Masternodes are privately-maintained servers that provide infrastructure and operational support to a blockchain platform, amongst other functionalities. Masternodes are generally full nodes with added functionality such as instant transactions, improved privacy and security, and a decentralized governance system.
Masternodes and how they work.
Dash was the first digital asset in the crypto ecosystem to adopt the use of masternodes in 2014. Although Dash – a Bitcoin fork – implemented masternodes for faster transactions and transaction anonymity, the model is one of many solutions that cater to the Bitcoin scalability issue.
Just like mining farms are set up for the purpose of adding new blocks to a blockchain network, an individual or mining firm can set up masternodes to carry out these added functionalities. The main difference is that besides owning necessary node hardware, running a master node is a collateral-based system. This means that it is required that a node owner maintains a significant stake in the cryptocurrency itself, making it a capital-intensive venture. Although the barrier to entry is high, the running cost of a masternode is significantly lower when compared to running a mining farm.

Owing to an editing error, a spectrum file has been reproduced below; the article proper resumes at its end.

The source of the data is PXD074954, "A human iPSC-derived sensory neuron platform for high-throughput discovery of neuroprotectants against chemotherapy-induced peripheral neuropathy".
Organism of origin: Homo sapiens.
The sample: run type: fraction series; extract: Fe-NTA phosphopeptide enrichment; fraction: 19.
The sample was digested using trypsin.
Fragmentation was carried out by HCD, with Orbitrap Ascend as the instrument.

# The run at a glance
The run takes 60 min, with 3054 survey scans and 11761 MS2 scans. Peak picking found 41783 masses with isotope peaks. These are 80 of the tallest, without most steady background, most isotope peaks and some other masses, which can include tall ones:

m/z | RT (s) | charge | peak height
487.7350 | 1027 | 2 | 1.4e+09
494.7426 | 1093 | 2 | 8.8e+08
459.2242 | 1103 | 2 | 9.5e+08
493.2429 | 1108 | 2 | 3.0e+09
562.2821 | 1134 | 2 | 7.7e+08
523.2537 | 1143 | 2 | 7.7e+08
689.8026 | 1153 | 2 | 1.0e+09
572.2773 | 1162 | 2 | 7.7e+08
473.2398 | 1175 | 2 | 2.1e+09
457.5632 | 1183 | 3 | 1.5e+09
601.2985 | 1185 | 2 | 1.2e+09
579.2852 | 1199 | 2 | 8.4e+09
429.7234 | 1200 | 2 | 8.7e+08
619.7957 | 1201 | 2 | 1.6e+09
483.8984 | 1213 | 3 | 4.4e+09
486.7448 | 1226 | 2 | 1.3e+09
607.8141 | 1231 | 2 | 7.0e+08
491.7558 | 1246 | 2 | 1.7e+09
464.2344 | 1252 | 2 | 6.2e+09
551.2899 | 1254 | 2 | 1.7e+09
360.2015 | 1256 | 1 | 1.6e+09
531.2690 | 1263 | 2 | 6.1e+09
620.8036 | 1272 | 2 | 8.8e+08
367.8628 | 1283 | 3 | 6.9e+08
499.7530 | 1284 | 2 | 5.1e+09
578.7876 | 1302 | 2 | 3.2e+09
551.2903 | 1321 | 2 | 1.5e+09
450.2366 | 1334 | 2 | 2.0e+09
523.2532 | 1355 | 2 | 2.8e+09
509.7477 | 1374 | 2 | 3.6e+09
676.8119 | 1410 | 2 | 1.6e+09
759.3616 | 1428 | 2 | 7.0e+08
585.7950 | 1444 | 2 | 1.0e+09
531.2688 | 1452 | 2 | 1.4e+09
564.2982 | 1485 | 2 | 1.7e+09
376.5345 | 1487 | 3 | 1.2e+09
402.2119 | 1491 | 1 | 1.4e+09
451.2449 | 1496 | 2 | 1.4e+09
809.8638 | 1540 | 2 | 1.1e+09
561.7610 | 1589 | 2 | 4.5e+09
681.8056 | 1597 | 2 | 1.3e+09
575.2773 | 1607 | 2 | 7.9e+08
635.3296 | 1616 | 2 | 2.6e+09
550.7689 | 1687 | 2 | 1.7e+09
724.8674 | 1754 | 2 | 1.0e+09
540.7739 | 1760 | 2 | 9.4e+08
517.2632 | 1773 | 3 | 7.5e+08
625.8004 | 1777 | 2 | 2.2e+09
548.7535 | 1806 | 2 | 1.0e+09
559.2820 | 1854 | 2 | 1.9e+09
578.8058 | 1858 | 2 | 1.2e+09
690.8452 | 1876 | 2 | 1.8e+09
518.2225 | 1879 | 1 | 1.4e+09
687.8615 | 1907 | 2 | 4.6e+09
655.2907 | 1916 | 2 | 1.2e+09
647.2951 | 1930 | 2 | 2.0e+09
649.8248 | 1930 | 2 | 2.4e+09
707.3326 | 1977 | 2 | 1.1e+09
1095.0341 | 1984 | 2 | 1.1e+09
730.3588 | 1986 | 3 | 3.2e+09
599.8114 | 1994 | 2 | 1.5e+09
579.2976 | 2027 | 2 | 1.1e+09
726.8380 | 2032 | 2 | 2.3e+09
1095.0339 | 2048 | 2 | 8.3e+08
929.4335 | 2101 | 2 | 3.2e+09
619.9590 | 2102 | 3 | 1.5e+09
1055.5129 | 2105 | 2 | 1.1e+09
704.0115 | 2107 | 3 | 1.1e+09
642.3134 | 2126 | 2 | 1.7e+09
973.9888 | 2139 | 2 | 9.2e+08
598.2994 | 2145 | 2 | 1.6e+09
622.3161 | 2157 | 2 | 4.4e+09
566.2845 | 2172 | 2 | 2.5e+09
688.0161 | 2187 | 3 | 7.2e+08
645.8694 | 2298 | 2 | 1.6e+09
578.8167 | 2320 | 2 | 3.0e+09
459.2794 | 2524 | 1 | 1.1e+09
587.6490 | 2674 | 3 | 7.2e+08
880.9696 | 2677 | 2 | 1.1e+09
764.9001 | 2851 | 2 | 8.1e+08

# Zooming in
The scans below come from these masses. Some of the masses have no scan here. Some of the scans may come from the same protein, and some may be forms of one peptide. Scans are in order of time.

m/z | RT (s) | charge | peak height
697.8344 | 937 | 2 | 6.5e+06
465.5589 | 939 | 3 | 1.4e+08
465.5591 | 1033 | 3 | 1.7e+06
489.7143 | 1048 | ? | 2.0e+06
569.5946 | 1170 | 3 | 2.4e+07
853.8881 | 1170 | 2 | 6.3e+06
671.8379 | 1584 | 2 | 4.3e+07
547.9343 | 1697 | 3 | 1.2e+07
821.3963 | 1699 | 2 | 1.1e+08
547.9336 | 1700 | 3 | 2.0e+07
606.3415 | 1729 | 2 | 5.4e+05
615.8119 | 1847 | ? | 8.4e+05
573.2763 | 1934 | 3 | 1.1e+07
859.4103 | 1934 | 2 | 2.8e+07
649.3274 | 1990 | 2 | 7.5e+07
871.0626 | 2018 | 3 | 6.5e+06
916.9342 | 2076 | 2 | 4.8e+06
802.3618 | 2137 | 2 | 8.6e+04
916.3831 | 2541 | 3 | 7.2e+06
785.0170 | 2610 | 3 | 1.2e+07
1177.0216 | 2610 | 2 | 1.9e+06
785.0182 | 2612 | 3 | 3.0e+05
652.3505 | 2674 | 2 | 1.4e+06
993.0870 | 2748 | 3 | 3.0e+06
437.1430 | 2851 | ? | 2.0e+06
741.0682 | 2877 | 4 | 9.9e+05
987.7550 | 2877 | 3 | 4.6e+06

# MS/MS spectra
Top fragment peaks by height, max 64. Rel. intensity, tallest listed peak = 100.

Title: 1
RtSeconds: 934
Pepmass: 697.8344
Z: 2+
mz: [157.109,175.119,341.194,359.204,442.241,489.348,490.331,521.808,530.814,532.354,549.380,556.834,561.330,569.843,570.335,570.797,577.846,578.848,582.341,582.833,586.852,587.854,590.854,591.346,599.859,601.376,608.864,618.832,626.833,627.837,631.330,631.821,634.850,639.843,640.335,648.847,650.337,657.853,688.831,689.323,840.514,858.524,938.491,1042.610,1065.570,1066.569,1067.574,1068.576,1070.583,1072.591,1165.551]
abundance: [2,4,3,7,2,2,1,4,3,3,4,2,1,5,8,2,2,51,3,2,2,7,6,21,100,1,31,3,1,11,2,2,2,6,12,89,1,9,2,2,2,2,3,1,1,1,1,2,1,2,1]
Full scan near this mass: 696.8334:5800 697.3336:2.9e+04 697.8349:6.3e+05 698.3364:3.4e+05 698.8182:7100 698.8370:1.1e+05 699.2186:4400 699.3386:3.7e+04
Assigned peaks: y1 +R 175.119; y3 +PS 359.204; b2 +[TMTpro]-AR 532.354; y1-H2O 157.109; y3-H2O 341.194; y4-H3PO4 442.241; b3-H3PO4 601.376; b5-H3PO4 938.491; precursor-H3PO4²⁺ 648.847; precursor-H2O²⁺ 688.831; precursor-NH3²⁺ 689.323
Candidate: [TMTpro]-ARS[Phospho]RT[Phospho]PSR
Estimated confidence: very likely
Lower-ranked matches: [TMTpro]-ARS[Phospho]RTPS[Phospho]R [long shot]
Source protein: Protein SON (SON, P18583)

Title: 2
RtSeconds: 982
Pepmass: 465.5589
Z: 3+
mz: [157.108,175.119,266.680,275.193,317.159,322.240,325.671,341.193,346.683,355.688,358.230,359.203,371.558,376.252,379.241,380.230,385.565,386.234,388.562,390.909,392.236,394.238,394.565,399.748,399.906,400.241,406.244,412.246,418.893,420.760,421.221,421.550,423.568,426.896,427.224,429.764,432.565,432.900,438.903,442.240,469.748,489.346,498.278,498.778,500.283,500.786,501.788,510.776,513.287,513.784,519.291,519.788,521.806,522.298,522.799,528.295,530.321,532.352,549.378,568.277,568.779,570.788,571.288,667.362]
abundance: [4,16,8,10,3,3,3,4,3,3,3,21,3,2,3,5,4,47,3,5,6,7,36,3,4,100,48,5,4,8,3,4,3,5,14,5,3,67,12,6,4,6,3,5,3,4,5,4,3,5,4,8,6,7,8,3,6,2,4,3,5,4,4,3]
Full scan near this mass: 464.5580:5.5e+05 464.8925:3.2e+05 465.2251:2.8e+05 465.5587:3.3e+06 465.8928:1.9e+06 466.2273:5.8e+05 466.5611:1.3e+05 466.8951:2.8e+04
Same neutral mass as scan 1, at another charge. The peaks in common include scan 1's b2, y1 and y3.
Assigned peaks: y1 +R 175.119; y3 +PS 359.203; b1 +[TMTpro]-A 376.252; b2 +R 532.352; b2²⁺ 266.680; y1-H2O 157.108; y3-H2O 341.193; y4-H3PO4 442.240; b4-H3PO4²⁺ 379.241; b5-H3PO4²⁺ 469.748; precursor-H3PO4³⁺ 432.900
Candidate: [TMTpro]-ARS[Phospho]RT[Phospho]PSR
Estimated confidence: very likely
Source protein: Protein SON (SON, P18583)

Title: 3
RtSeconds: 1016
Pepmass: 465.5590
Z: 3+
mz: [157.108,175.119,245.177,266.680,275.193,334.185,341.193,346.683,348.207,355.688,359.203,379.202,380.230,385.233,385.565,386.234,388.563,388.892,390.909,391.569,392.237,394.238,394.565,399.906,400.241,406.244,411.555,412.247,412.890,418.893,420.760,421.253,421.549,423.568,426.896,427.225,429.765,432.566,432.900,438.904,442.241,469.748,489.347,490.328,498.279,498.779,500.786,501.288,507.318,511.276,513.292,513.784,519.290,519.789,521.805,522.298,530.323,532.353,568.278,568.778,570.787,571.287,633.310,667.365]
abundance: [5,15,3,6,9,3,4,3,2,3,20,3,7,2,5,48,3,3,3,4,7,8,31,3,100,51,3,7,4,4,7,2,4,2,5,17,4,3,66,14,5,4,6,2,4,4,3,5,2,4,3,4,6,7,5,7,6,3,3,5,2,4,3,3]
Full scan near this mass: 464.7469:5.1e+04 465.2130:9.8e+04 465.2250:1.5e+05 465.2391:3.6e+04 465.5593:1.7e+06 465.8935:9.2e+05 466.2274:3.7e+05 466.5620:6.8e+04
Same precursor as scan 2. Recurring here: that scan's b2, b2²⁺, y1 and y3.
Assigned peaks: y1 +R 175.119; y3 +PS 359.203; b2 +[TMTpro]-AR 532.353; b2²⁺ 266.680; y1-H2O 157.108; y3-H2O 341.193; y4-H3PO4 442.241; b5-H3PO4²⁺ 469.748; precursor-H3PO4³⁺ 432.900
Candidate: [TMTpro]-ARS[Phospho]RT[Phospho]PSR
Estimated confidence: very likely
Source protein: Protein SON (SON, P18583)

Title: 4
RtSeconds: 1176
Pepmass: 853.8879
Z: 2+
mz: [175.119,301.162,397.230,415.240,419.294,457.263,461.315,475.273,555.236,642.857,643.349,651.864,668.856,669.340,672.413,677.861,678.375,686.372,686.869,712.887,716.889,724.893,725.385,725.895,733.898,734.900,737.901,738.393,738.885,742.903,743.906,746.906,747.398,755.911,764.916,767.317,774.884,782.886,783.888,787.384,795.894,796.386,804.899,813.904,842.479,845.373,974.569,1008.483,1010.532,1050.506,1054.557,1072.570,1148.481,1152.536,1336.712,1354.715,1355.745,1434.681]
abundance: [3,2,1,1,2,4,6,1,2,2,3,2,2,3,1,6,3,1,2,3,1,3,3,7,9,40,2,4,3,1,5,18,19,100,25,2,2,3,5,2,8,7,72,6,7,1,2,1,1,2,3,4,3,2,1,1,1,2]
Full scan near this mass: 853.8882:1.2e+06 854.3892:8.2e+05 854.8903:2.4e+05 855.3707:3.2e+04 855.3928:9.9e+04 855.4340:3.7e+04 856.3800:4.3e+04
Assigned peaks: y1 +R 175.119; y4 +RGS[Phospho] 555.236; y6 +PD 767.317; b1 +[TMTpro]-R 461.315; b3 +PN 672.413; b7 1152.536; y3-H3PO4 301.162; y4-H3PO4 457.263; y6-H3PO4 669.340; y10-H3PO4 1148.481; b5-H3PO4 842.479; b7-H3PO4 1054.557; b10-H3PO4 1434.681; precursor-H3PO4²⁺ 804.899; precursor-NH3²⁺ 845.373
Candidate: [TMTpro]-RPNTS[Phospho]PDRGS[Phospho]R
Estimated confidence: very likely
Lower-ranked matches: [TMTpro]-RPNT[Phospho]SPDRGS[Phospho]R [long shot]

Masternode owners are issued block rewards (usually a percentage of their staked assets) for the crucial services they provide to the entire network.
Although masternodes maintain a complete copy of the entire blockchain’s data like full nodes, they differ in that they do not put forward blocks to be added to the network. Instead, they verify or reject new blocks of transactions before being added to the blockchain ledger.
With an improved platform governance model, instantaneous transactions, enhanced privacy and platform security, the overall benefits of masternodes in a decentralized blockchain network is evident.